‘Brother’ among Freemasons is more than a name

Dust as we are, the immortal spirit grows

Like harmony in music; there is a dark

Inscrutable workmanship that reconciles

Discordant elements, makes them cling together

In one society.


William Wordsworth

Feature Image:  The sculpture Reconciliation by Vasconcellos showing two former enemies embracing each other. It was erected in 1995 in the north aisle of the ruins of St Michael’s Cathedral, Coventry

I was reminded recently that twists of fate can work in many and curious ways. Young Erwin (name changed) came from Germany in the 1930s to study medicine at Cambridge and so survived the Holocaust in which most of his family perished.

Erwin graduated and was commissioned into the Royal Army Medical Corps, later becoming a prominent member of the medical profession in this country.

He was also initiated into Freemasonry and in time became a member of a German-speaking lodge in London.

This lodge, because of its international status, made and received regular visits to and from lodges in continental Europe, mostly in Germany, but Erwin could not be persuaded to join any of the visits to the country of his birth, not out of any direct hatred, but simply due to a very uncomfortable feeling in the company of anybody he felt might, even remotely, have had a part in the terrible events surrounding the Holocaust.

His friends in the lodge tried to persuade him to join them on one such visit, and he finally, reluctantly, agreed.

The experience proved, in his own words, almost unbearable.

He had an aversion to almost all the places they went, almost all the people they met. True, the bonds of the brotherhood of Freemasonry did a lot to diminish these effects, but overall the visit was not a success from his own personal standpoint.

He told me that he found himself standing in the street looking at the people around him and thinking ‘were you perhaps one of them?’ and again ‘perhaps you?’ or ‘you look as though you might have…’

The twists of our imagination in a situation like that are indeed cruel.  Erwin made up his mind not to repeat the experience.

Over the years which followed, the reciprocal visits continued.

The lodge received a visit from a lodge in Frankfurt. The Master of the lodge, Wolfgang (name also changed), of a similar age to Erwin, had grown up in a different part of Germany, had been to university, and like thousands of his countrymen was called up to fight in what everybody had been led to believe was a good cause.

He described to me his sense of dawning horror, in 1945, on learning of the atrocities of the Third Reich.

Wolfgang struck up a more than casual friendship with Erwin.

At some point, Erwin invited Wolfgang to stay with him at his home in London, and the friendship deepened.

Eventually, Wolfgang asked Erwin why it was that he never accompanied the lodge on its visits to Germany, and after a while Erwin told him.

Wolfgang didn’t try to persuade him against his will. But some time later he said to him:

‘Look, I cannot begin to imagine what you suffer because of the Holocaust, and I cannot of course argue against the feelings it has implanted in you against my countrymen, but you and I meet on the square, and the bonds of our brotherhood rise above everything else.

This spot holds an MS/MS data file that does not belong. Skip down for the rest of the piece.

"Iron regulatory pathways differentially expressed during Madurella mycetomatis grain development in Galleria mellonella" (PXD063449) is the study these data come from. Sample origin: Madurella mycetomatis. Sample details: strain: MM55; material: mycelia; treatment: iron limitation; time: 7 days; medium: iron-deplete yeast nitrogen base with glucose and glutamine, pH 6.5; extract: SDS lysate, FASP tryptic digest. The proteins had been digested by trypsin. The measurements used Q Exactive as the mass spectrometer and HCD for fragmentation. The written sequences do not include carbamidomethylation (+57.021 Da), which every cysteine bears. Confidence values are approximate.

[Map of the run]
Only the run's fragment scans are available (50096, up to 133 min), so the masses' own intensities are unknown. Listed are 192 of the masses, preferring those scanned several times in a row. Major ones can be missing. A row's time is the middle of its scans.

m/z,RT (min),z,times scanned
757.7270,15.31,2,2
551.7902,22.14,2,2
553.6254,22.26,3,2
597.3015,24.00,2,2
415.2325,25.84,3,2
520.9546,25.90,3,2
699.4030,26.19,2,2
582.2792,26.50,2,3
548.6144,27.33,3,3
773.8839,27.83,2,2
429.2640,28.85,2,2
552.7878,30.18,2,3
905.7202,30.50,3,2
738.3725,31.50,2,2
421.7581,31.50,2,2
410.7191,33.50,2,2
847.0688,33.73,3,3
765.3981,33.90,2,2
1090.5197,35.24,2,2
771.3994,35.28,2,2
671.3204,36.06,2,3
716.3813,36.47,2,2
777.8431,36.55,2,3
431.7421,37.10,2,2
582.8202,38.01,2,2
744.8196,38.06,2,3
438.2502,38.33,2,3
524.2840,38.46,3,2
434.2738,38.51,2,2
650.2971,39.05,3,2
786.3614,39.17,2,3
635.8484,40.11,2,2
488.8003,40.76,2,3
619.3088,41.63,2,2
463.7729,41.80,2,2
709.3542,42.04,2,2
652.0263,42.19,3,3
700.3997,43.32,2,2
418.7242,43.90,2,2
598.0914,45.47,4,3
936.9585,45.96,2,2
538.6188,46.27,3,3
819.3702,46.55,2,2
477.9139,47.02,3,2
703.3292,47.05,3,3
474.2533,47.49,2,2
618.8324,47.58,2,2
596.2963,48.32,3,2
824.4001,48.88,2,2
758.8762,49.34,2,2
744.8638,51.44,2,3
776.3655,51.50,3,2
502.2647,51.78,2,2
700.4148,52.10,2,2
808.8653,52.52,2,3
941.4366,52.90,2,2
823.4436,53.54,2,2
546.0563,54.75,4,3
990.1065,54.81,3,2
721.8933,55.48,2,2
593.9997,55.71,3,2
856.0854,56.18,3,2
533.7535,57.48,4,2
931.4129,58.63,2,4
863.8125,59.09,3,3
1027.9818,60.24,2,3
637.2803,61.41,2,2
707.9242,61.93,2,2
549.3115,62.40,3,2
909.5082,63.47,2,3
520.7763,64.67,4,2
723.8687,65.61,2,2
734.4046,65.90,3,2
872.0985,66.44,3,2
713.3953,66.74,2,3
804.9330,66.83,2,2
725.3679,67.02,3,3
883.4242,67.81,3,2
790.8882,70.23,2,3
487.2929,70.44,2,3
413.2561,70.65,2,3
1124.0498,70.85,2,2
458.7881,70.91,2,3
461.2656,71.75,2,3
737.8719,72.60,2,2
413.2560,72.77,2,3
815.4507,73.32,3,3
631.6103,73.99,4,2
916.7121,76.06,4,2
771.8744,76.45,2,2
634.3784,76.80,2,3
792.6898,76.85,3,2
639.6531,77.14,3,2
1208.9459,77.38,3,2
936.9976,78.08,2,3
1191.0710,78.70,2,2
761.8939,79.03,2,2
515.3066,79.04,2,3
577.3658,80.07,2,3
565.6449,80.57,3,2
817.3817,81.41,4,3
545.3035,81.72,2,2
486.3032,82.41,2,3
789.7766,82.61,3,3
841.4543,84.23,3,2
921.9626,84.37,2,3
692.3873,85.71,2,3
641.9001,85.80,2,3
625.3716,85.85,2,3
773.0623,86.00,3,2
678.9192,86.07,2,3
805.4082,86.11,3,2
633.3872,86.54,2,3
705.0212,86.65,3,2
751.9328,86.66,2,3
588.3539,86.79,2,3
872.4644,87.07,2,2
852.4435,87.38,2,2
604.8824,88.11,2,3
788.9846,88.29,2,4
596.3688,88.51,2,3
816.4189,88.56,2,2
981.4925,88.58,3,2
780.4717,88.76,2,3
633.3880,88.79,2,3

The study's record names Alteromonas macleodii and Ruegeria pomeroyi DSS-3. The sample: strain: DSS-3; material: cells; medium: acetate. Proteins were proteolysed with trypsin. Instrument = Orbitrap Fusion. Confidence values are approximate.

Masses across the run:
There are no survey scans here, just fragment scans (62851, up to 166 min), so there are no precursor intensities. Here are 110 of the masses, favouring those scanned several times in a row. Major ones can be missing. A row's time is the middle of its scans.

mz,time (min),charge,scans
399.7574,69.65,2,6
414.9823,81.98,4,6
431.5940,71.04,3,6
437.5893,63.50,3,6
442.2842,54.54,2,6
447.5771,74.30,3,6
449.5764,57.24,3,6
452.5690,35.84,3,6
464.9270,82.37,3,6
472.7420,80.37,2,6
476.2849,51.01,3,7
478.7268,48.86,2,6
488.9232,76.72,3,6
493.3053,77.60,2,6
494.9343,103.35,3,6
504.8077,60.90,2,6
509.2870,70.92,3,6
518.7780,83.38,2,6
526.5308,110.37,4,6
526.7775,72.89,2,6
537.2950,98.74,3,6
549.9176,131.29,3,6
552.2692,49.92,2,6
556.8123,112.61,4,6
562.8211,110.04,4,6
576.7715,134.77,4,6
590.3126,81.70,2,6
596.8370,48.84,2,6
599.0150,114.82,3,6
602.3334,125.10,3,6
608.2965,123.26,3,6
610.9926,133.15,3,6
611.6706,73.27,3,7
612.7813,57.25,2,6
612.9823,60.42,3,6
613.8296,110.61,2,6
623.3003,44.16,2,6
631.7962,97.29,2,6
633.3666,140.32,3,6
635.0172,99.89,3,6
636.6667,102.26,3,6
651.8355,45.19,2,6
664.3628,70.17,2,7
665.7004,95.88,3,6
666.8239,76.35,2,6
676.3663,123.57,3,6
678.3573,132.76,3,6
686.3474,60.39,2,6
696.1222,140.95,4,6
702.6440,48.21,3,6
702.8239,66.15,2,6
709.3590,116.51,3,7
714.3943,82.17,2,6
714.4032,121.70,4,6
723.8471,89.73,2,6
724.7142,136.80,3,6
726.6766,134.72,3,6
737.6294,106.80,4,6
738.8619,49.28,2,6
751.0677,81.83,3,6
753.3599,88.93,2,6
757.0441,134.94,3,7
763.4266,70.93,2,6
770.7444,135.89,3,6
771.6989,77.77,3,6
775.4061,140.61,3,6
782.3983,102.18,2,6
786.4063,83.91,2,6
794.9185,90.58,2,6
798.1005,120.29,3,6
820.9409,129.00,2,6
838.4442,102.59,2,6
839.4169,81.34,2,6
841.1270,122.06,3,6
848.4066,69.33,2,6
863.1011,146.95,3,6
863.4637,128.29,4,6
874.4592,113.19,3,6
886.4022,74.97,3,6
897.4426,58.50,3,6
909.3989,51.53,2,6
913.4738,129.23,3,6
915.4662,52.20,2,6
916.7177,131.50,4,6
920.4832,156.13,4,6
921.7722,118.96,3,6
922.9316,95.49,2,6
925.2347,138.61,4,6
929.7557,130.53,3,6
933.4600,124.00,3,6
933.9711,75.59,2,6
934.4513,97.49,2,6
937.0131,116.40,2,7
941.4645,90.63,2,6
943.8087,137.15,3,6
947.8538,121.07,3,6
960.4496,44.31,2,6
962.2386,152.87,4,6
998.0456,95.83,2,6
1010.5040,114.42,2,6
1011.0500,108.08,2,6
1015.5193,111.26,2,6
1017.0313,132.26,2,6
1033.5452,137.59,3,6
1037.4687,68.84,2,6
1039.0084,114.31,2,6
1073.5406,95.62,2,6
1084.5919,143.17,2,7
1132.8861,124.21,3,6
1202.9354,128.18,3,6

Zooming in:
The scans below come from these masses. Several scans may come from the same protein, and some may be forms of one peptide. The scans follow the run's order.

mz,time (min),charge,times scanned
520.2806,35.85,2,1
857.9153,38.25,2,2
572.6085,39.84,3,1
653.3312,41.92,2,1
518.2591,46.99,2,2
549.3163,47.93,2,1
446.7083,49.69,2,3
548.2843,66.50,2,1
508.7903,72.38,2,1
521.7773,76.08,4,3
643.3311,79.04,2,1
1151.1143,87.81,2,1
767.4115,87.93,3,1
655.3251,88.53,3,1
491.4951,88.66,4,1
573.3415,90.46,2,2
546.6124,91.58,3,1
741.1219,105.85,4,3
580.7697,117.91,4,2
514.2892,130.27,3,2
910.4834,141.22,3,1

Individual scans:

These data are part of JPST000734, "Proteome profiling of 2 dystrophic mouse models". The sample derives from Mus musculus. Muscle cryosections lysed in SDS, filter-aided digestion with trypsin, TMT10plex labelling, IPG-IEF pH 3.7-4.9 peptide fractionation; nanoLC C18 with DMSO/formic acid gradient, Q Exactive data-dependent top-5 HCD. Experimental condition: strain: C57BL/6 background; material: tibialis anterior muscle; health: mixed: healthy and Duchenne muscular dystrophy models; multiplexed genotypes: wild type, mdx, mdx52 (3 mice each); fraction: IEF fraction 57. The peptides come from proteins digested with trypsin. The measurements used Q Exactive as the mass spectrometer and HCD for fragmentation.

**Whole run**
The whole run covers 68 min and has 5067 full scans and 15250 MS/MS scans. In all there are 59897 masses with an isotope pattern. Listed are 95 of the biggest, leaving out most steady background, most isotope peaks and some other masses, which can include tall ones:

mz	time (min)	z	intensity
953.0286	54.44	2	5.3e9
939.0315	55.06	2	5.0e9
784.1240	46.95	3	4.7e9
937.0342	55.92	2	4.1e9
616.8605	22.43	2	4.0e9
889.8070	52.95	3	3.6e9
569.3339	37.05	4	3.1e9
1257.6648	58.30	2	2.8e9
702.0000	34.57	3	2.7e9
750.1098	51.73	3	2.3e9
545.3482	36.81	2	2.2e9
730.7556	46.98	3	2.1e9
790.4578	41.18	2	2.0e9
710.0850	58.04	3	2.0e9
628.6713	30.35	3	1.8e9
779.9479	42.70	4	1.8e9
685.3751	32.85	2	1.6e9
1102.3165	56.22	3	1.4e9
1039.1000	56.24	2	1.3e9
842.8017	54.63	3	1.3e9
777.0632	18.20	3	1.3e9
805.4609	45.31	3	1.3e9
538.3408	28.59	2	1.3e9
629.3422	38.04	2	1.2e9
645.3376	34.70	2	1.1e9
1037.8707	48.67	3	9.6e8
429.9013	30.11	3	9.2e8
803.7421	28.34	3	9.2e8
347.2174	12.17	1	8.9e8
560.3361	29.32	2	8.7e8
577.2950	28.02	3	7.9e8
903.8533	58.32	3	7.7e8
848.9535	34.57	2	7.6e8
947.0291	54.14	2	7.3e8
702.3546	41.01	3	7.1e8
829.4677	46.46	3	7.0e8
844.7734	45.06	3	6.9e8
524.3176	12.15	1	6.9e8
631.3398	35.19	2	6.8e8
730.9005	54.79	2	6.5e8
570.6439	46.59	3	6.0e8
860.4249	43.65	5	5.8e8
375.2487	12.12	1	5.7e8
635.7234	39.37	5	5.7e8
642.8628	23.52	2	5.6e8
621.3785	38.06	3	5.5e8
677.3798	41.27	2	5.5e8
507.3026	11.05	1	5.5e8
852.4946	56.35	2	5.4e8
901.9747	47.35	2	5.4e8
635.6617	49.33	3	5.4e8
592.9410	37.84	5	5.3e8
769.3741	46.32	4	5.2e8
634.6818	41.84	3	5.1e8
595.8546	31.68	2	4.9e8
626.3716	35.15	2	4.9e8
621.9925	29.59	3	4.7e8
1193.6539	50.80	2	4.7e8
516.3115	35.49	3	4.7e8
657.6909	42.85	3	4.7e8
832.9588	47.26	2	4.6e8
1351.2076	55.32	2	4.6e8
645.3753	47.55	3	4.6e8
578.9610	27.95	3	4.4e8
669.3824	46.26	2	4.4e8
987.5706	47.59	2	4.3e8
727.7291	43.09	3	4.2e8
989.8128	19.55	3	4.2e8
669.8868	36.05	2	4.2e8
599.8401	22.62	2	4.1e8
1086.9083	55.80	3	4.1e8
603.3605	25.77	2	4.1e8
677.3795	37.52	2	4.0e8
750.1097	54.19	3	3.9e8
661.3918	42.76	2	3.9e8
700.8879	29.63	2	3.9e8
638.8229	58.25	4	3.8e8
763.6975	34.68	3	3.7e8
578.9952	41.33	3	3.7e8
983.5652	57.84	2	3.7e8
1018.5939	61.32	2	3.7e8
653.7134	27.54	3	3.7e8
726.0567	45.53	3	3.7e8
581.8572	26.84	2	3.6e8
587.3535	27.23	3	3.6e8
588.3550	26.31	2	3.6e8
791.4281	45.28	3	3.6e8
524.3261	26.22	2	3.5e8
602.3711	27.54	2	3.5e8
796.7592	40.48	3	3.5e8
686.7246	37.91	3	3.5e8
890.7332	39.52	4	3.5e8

In our lodges, you and I are one. Outside the lodge, there may be all kinds of influence that could divide us, but if you can surmount those obstacles which alienate you from my country, I can tell you that you will be the richer for it.

If you give in, and allow mistrust and hatred to take up residence, the evil-doers will have won the victory.’

I don’t have to tell you that faced with the shining light of such a truth Erwin started to heal.

He subsequently made many visits to Germany – Masonic and otherwise – made many good and lasting friendships, was decorated by the United Grand Lodges of Germany for services to Freemasonry and came to be grateful to Wolfgang for his gentle intervention.

This is only a passing example perhaps of what our answer can be to man’s inhumanity to man.

Are we to be forever crushed by evil and allow it to distort our lives, or to show what Immanuel Kant called ‘man’s limitless  capacity for good’? 

An outrage  perpetrated  against  humanity from any quarter merits a real humanitarian involvement on our part to right the wrong.

We should not lose sight of the fact that in a uniquely Masonic way, the same spirit that united Erwin and Wolfgang to such good effect on a personal level does inspire men and women everywhere to acts of understanding, tolerance and reconciliation.

Article by:  Julian Rees

Julian Rees was initiated into Freemasonry in 1968 in Kirby Lodge No. 2818, London and was Master in 1976/77 and again at the centenary of the Lodge in 1999/2000. He joined many other UGLE Lodges. 

He has been a regular contributor to Freemasonry Today since its founding in 1997 and from 2003 to 2007 he was Deputy and News Editor. 

He was appointed active Junior Grand Deacon in the United Grand Lodge of England in 2007. In 2011 he left UGLE and joined the International Order of Freemasonry for Men and Women Le Droit Humain. He remains a well-published and respected Masonic author.

web site: www.julianrees.com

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